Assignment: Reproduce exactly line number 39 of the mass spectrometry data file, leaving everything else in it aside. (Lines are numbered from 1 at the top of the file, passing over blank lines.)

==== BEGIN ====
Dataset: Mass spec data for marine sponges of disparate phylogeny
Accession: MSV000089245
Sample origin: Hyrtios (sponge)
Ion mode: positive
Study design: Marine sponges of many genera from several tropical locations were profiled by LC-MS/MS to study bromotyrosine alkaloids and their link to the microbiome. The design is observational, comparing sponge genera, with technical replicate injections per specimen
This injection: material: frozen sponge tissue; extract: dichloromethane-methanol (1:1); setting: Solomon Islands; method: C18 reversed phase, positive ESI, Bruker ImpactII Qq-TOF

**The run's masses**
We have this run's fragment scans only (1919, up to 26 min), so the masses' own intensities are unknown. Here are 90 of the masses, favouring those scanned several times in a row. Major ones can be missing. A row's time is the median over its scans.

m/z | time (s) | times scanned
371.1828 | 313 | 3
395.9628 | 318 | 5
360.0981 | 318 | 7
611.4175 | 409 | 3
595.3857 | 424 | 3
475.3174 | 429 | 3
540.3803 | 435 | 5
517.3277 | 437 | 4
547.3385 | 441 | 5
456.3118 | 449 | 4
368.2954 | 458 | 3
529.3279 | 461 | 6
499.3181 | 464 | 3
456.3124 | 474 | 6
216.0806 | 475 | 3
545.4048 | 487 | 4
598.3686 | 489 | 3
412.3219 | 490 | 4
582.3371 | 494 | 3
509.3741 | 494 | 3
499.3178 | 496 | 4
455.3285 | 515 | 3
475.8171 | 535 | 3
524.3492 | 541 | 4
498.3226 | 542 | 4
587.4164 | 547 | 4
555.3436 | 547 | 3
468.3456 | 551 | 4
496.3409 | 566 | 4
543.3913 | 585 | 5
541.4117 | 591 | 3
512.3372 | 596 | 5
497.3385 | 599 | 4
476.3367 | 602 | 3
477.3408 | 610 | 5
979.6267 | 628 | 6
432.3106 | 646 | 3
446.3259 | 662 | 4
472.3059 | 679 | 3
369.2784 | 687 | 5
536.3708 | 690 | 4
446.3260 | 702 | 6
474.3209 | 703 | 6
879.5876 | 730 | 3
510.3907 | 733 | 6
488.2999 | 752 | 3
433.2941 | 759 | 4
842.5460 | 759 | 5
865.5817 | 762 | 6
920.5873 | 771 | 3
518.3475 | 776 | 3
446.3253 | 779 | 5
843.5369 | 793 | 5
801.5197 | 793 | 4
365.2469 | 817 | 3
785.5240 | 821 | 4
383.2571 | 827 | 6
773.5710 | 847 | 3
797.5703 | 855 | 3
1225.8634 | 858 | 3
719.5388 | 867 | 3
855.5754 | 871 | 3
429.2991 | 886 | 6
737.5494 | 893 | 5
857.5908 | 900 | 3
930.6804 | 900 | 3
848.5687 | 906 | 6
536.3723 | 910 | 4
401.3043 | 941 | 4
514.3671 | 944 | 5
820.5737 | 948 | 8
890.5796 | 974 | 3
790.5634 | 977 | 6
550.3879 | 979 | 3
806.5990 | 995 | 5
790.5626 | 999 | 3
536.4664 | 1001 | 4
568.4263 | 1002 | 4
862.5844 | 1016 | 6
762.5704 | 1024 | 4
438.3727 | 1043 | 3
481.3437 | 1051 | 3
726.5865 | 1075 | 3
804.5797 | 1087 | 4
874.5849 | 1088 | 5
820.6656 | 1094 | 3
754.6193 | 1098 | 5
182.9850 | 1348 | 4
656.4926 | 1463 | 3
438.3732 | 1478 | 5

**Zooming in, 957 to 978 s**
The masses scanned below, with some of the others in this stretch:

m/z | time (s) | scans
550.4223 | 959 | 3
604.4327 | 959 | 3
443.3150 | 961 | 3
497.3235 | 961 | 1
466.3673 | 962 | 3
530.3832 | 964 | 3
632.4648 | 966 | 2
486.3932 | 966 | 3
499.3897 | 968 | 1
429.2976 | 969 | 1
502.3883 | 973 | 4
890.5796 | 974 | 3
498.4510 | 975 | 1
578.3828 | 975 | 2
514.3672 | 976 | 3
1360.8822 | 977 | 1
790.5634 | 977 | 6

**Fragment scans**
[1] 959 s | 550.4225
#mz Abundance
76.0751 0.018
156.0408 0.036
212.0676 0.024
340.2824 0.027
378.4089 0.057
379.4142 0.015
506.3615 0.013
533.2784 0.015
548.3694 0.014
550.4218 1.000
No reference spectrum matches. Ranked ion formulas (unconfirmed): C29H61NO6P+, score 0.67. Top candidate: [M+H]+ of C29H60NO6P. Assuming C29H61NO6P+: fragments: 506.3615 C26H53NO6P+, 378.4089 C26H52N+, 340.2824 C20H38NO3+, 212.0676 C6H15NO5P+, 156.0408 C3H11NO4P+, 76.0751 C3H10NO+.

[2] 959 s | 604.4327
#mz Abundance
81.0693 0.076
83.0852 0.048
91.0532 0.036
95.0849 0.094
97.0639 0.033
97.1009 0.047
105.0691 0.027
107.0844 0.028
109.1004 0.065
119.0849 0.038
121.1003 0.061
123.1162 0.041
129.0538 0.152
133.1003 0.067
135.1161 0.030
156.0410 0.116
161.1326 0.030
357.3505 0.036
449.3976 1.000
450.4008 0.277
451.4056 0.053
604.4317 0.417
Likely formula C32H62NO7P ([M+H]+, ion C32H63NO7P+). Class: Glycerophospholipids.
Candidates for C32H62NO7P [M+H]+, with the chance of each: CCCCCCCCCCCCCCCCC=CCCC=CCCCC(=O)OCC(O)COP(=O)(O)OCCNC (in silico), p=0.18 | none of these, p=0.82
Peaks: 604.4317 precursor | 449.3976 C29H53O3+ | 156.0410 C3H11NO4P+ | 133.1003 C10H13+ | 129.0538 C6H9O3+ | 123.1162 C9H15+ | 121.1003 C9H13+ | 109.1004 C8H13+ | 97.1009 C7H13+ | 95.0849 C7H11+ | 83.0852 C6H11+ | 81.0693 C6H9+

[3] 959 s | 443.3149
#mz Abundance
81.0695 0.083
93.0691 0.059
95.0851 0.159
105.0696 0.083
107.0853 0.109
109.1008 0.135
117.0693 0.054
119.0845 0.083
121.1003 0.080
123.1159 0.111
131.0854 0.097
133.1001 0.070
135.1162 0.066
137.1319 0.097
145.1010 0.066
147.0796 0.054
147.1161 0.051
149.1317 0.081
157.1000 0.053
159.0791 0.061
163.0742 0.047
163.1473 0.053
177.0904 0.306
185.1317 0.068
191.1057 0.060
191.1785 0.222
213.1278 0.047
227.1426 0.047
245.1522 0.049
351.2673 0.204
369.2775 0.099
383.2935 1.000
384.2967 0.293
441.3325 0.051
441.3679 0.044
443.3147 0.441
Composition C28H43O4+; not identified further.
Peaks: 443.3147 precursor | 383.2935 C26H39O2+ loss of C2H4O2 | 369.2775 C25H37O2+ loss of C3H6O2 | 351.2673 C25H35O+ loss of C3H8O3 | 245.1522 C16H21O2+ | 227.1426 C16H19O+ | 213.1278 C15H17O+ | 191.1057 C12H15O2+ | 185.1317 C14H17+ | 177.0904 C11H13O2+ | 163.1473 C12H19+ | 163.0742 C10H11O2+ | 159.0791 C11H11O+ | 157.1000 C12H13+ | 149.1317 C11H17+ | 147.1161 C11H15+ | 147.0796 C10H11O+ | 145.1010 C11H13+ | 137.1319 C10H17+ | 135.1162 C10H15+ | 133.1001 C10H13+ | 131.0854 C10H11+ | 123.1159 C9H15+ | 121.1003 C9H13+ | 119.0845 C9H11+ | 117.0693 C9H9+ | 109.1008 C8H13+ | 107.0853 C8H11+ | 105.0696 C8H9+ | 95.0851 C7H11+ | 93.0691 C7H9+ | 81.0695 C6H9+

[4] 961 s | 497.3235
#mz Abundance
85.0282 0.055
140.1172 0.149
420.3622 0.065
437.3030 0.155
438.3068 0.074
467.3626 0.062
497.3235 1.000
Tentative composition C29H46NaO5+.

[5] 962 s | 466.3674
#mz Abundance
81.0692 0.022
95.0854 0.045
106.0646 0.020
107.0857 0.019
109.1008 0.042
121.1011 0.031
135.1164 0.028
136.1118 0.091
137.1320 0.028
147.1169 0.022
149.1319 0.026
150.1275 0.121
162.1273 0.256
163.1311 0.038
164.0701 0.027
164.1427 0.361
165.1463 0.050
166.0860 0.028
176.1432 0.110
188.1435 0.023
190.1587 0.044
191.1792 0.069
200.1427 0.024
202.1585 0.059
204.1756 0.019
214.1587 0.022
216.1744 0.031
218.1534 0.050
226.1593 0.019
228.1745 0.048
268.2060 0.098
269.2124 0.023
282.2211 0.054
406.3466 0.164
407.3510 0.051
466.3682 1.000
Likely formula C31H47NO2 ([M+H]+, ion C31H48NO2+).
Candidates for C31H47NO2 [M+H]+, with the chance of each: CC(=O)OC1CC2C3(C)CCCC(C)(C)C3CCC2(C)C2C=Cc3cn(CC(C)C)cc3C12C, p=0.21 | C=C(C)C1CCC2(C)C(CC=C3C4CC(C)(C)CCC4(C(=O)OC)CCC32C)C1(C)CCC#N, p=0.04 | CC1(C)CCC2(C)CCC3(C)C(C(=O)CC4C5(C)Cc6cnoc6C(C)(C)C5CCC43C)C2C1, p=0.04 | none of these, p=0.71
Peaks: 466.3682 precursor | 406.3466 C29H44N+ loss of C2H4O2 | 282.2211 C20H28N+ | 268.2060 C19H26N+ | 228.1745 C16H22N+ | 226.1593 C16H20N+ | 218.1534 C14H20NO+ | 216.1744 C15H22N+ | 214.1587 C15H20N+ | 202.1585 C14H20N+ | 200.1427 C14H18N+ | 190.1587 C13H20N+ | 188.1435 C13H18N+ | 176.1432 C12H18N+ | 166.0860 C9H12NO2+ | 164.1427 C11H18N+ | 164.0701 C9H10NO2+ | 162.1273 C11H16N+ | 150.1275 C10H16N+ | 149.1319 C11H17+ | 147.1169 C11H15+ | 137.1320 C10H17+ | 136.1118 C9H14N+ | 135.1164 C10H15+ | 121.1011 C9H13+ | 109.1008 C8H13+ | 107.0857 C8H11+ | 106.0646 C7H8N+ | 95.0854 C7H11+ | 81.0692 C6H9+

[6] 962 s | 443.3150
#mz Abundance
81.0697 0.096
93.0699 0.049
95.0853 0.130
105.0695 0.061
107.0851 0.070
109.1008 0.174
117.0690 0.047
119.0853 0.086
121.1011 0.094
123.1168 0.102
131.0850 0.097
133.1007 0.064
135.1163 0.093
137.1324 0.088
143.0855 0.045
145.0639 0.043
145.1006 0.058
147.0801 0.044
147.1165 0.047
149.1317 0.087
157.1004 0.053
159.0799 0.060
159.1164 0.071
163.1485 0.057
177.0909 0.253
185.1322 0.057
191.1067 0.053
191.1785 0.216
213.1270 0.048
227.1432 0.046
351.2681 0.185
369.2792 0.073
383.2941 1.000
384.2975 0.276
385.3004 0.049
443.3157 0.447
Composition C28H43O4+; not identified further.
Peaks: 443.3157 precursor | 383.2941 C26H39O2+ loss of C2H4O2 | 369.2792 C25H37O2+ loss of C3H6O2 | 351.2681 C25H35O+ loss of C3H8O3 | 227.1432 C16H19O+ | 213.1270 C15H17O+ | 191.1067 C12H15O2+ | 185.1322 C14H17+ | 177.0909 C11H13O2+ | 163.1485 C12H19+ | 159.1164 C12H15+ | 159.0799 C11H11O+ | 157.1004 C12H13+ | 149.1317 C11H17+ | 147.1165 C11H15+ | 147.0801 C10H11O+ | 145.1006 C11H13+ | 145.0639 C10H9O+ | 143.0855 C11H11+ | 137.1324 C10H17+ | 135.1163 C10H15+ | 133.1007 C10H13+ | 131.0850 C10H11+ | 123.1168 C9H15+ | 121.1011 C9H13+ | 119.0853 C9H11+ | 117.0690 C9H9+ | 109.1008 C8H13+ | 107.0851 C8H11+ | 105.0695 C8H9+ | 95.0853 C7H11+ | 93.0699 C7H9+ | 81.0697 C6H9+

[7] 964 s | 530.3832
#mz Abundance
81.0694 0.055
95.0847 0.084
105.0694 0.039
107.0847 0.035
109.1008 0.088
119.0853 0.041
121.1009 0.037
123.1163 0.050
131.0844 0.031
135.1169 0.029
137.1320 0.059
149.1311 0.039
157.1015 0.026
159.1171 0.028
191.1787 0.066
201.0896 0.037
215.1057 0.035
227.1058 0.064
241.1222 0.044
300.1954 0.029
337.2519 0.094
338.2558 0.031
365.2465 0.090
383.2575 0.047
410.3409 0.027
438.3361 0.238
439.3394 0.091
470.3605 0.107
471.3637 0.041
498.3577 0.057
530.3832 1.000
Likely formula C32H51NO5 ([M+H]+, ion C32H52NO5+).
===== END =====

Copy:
543.3913 | 585 | 5